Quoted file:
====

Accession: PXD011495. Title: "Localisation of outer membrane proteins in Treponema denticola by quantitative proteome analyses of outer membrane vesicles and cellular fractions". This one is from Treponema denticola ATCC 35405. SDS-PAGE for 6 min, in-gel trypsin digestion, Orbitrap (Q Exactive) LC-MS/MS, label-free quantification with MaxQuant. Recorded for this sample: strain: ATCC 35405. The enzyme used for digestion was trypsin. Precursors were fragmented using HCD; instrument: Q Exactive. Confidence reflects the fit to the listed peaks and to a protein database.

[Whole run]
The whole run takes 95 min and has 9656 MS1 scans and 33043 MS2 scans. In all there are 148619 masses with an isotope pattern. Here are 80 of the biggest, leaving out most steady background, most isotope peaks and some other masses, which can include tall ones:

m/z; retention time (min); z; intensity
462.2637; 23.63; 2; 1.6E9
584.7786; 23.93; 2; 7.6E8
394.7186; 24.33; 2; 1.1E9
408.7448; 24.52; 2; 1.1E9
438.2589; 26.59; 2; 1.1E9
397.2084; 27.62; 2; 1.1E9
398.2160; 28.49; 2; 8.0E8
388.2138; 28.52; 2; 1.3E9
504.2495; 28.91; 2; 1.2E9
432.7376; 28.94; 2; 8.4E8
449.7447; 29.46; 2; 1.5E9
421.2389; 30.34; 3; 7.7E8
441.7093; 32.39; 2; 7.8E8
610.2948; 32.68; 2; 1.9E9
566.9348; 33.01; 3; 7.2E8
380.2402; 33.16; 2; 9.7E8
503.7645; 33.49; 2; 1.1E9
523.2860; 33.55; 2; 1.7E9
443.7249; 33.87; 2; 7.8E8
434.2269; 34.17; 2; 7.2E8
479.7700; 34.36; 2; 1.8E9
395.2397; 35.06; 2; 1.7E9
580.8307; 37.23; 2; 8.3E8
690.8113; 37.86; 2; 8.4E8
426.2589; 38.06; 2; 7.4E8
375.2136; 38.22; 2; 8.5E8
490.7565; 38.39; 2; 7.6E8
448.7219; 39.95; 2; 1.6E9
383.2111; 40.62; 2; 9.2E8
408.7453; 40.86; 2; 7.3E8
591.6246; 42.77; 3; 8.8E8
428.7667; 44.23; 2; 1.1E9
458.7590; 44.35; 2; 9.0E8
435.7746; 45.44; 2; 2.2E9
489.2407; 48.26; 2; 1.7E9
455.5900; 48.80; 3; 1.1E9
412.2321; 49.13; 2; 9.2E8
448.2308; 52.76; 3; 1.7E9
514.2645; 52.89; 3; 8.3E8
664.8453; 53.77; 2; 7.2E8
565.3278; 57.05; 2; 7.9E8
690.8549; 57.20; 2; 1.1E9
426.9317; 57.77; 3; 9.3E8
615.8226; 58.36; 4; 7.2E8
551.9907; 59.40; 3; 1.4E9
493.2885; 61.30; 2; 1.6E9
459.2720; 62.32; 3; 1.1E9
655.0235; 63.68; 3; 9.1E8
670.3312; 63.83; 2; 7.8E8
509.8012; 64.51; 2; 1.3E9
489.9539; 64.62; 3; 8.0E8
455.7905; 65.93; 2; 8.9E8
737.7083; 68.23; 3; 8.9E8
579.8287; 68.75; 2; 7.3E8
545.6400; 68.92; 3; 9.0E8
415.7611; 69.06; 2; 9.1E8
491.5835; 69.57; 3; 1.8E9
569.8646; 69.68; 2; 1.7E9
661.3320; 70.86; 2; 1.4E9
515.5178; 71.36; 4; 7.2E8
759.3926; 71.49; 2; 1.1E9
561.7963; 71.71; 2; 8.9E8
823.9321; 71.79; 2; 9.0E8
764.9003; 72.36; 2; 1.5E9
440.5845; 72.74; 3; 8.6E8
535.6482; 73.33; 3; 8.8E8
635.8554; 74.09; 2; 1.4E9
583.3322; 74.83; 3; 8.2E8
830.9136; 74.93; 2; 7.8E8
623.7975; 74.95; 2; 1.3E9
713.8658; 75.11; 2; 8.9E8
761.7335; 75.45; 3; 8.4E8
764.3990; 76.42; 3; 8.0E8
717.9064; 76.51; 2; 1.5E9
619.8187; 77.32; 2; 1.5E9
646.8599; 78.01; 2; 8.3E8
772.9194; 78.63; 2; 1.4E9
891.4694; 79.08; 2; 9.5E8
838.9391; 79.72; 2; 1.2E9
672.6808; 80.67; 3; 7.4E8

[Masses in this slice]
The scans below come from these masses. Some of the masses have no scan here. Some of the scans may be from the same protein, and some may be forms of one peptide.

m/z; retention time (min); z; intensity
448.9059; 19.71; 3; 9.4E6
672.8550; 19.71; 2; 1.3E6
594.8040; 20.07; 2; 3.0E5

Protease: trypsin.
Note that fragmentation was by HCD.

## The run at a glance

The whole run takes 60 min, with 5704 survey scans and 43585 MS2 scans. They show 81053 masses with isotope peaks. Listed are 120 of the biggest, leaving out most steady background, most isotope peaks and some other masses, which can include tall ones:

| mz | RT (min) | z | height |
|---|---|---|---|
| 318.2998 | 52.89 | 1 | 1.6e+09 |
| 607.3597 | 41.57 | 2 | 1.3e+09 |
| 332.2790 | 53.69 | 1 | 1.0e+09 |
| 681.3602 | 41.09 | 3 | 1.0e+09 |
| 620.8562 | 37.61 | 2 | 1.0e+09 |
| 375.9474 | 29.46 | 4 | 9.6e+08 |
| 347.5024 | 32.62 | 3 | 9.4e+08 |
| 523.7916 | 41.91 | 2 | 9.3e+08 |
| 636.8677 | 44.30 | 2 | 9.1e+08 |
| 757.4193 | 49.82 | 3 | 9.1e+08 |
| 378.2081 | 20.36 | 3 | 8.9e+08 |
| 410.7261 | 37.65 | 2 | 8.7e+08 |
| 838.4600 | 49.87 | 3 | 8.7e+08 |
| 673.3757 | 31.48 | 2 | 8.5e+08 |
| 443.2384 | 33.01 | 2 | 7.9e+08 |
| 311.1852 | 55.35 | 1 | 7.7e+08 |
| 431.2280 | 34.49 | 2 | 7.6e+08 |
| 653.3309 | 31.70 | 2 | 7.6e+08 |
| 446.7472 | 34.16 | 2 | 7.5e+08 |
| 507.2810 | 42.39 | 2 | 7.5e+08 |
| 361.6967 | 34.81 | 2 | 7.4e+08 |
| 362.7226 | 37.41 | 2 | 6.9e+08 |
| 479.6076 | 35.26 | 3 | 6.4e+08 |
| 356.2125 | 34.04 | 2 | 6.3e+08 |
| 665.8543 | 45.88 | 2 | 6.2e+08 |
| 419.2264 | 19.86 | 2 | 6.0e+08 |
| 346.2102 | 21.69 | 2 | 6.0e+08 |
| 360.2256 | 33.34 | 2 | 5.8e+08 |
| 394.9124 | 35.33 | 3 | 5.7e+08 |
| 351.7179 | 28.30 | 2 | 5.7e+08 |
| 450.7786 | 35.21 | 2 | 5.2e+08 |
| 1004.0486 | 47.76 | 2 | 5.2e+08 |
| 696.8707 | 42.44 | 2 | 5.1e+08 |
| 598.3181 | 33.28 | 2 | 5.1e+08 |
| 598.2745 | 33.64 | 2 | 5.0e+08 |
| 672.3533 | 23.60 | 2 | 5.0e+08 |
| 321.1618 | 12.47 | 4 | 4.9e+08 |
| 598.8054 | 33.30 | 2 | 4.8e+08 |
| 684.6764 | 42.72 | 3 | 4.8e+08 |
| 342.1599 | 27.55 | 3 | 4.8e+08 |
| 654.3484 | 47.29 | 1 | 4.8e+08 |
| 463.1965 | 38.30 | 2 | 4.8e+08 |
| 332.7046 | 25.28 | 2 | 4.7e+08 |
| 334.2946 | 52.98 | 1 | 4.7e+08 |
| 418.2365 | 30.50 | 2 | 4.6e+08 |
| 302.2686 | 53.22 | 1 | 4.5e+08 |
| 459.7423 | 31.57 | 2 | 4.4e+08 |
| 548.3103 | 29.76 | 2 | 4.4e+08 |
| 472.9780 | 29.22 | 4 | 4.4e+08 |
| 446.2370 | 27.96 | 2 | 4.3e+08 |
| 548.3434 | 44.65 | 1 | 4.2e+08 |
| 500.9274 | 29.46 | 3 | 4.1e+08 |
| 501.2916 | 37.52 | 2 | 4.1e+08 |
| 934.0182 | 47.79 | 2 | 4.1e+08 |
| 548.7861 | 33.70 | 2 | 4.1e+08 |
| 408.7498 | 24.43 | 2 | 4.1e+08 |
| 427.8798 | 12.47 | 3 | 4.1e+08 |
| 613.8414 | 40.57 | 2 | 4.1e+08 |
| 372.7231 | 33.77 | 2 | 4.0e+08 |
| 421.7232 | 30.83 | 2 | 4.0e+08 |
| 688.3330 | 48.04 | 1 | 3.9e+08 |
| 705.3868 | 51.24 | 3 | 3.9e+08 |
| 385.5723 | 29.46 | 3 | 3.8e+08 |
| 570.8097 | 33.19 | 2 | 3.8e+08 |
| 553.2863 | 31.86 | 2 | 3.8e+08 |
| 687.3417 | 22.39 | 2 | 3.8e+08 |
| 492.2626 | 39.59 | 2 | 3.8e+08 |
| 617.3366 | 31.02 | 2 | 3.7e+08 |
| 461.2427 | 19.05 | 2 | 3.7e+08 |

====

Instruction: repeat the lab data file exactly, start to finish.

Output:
Accession: PXD011495. Title: "Localisation of outer membrane proteins in Treponema denticola by quantitative proteome analyses of outer membrane vesicles and cellular fractions". This one is from Treponema denticola ATCC 35405. SDS-PAGE for 6 min, in-gel trypsin digestion, Orbitrap (Q Exactive) LC-MS/MS, label-free quantification with MaxQuant. Recorded for this sample: strain: ATCC 35405. The enzyme used for digestion was trypsin. Precursors were fragmented using HCD; instrument: Q Exactive. Confidence reflects the fit to the listed peaks and to a protein database.

[Whole run]
The whole run takes 95 min and has 9656 MS1 scans and 33043 MS2 scans. In all there are 148619 masses with an isotope pattern. Here are 80 of the biggest, leaving out most steady background, most isotope peaks and some other masses, which can include tall ones:

m/z; retention time (min); z; intensity
462.2637; 23.63; 2; 1.6E9
584.7786; 23.93; 2; 7.6E8
394.7186; 24.33; 2; 1.1E9
408.7448; 24.52; 2; 1.1E9
438.2589; 26.59; 2; 1.1E9
397.2084; 27.62; 2; 1.1E9
398.2160; 28.49; 2; 8.0E8
388.2138; 28.52; 2; 1.3E9
504.2495; 28.91; 2; 1.2E9
432.7376; 28.94; 2; 8.4E8
449.7447; 29.46; 2; 1.5E9
421.2389; 30.34; 3; 7.7E8
441.7093; 32.39; 2; 7.8E8
610.2948; 32.68; 2; 1.9E9
566.9348; 33.01; 3; 7.2E8
380.2402; 33.16; 2; 9.7E8
503.7645; 33.49; 2; 1.1E9
523.2860; 33.55; 2; 1.7E9
443.7249; 33.87; 2; 7.8E8
434.2269; 34.17; 2; 7.2E8
479.7700; 34.36; 2; 1.8E9
395.2397; 35.06; 2; 1.7E9
580.8307; 37.23; 2; 8.3E8
690.8113; 37.86; 2; 8.4E8
426.2589; 38.06; 2; 7.4E8
375.2136; 38.22; 2; 8.5E8
490.7565; 38.39; 2; 7.6E8
448.7219; 39.95; 2; 1.6E9
383.2111; 40.62; 2; 9.2E8
408.7453; 40.86; 2; 7.3E8
591.6246; 42.77; 3; 8.8E8
428.7667; 44.23; 2; 1.1E9
458.7590; 44.35; 2; 9.0E8
435.7746; 45.44; 2; 2.2E9
489.2407; 48.26; 2; 1.7E9
455.5900; 48.80; 3; 1.1E9
412.2321; 49.13; 2; 9.2E8
448.2308; 52.76; 3; 1.7E9
514.2645; 52.89; 3; 8.3E8
664.8453; 53.77; 2; 7.2E8
565.3278; 57.05; 2; 7.9E8
690.8549; 57.20; 2; 1.1E9
426.9317; 57.77; 3; 9.3E8
615.8226; 58.36; 4; 7.2E8
551.9907; 59.40; 3; 1.4E9
493.2885; 61.30; 2; 1.6E9
459.2720; 62.32; 3; 1.1E9
655.0235; 63.68; 3; 9.1E8
670.3312; 63.83; 2; 7.8E8
509.8012; 64.51; 2; 1.3E9
489.9539; 64.62; 3; 8.0E8
455.7905; 65.93; 2; 8.9E8
737.7083; 68.23; 3; 8.9E8
579.8287; 68.75; 2; 7.3E8
545.6400; 68.92; 3; 9.0E8
415.7611; 69.06; 2; 9.1E8
491.5835; 69.57; 3; 1.8E9
569.8646; 69.68; 2; 1.7E9
661.3320; 70.86; 2; 1.4E9
515.5178; 71.36; 4; 7.2E8
759.3926; 71.49; 2; 1.1E9
561.7963; 71.71; 2; 8.9E8
823.9321; 71.79; 2; 9.0E8
764.9003; 72.36; 2; 1.5E9
440.5845; 72.74; 3; 8.6E8
535.6482; 73.33; 3; 8.8E8
635.8554; 74.09; 2; 1.4E9
583.3322; 74.83; 3; 8.2E8
830.9136; 74.93; 2; 7.8E8
623.7975; 74.95; 2; 1.3E9
713.8658; 75.11; 2; 8.9E8
761.7335; 75.45; 3; 8.4E8
764.3990; 76.42; 3; 8.0E8
717.9064; 76.51; 2; 1.5E9
619.8187; 77.32; 2; 1.5E9
646.8599; 78.01; 2; 8.3E8
772.9194; 78.63; 2; 1.4E9
891.4694; 79.08; 2; 9.5E8
838.9391; 79.72; 2; 1.2E9
672.6808; 80.67; 3; 7.4E8

[Masses in this slice]
The scans below come from these masses. Some of the masses have no scan here. Some of the scans may be from the same protein, and some may be forms of one peptide.

m/z; retention time (min); z; intensity
448.9059; 19.71; 3; 9.4E6
672.8550; 19.71; 2; 1.3E6
594.8040; 20.07; 2; 3.0E5

Protease: trypsin.
Note that fragmentation was by HCD.

## The run at a glance

The whole run takes 60 min, with 5704 survey scans and 43585 MS2 scans. They show 81053 masses with isotope peaks. Listed are 120 of the biggest, leaving out most steady background, most isotope peaks and some other masses, which can include tall ones:

| mz | RT (min) | z | height |
|---|---|---|---|
| 318.2998 | 52.89 | 1 | 1.6e+09 |
| 607.3597 | 41.57 | 2 | 1.3e+09 |
| 332.2790 | 53.69 | 1 | 1.0e+09 |
| 681.3602 | 41.09 | 3 | 1.0e+09 |
| 620.8562 | 37.61 | 2 | 1.0e+09 |
| 375.9474 | 29.46 | 4 | 9.6e+08 |
| 347.5024 | 32.62 | 3 | 9.4e+08 |
| 523.7916 | 41.91 | 2 | 9.3e+08 |
| 636.8677 | 44.30 | 2 | 9.1e+08 |
| 757.4193 | 49.82 | 3 | 9.1e+08 |
| 378.2081 | 20.36 | 3 | 8.9e+08 |
| 410.7261 | 37.65 | 2 | 8.7e+08 |
| 838.4600 | 49.87 | 3 | 8.7e+08 |
| 673.3757 | 31.48 | 2 | 8.5e+08 |
| 443.2384 | 33.01 | 2 | 7.9e+08 |
| 311.1852 | 55.35 | 1 | 7.7e+08 |
| 431.2280 | 34.49 | 2 | 7.6e+08 |
| 653.3309 | 31.70 | 2 | 7.6e+08 |
| 446.7472 | 34.16 | 2 | 7.5e+08 |
| 507.2810 | 42.39 | 2 | 7.5e+08 |
| 361.6967 | 34.81 | 2 | 7.4e+08 |
| 362.7226 | 37.41 | 2 | 6.9e+08 |
| 479.6076 | 35.26 | 3 | 6.4e+08 |
| 356.2125 | 34.04 | 2 | 6.3e+08 |
| 665.8543 | 45.88 | 2 | 6.2e+08 |
| 419.2264 | 19.86 | 2 | 6.0e+08 |
| 346.2102 | 21.69 | 2 | 6.0e+08 |
| 360.2256 | 33.34 | 2 | 5.8e+08 |
| 394.9124 | 35.33 | 3 | 5.7e+08 |
| 351.7179 | 28.30 | 2 | 5.7e+08 |
| 450.7786 | 35.21 | 2 | 5.2e+08 |
| 1004.0486 | 47.76 | 2 | 5.2e+08 |
| 696.8707 | 42.44 | 2 | 5.1e+08 |
| 598.3181 | 33.28 | 2 | 5.1e+08 |
| 598.2745 | 33.64 | 2 | 5.0e+08 |
| 672.3533 | 23.60 | 2 | 5.0e+08 |
| 321.1618 | 12.47 | 4 | 4.9e+08 |
| 598.8054 | 33.30 | 2 | 4.8e+08 |
| 684.6764 | 42.72 | 3 | 4.8e+08 |
| 342.1599 | 27.55 | 3 | 4.8e+08 |
| 654.3484 | 47.29 | 1 | 4.8e+08 |
| 463.1965 | 38.30 | 2 | 4.8e+08 |
| 332.7046 | 25.28 | 2 | 4.7e+08 |
| 334.2946 | 52.98 | 1 | 4.7e+08 |
| 418.2365 | 30.50 | 2 | 4.6e+08 |
| 302.2686 | 53.22 | 1 | 4.5e+08 |
| 459.7423 | 31.57 | 2 | 4.4e+08 |
| 548.3103 | 29.76 | 2 | 4.4e+08 |
| 472.9780 | 29.22 | 4 | 4.4e+08 |
| 446.2370 | 27.96 | 2 | 4.3e+08 |
| 548.3434 | 44.65 | 1 | 4.2e+08 |
| 500.9274 | 29.46 | 3 | 4.1e+08 |
| 501.2916 | 37.52 | 2 | 4.1e+08 |
| 934.0182 | 47.79 | 2 | 4.1e+08 |
| 548.7861 | 33.70 | 2 | 4.1e+08 |
| 408.7498 | 24.43 | 2 | 4.1e+08 |
| 427.8798 | 12.47 | 3 | 4.1e+08 |
| 613.8414 | 40.57 | 2 | 4.1e+08 |
| 372.7231 | 33.77 | 2 | 4.0e+08 |
| 421.7232 | 30.83 | 2 | 4.0e+08 |
| 688.3330 | 48.04 | 1 | 3.9e+08 |
| 705.3868 | 51.24 | 3 | 3.9e+08 |
| 385.5723 | 29.46 | 3 | 3.8e+08 |
| 570.8097 | 33.19 | 2 | 3.8e+08 |
| 553.2863 | 31.86 | 2 | 3.8e+08 |
| 687.3417 | 22.39 | 2 | 3.8e+08 |
| 492.2626 | 39.59 | 2 | 3.8e+08 |
| 617.3366 | 31.02 | 2 | 3.7e+08 |
| 461.2427 | 19.05 | 2 | 3.7e+08 |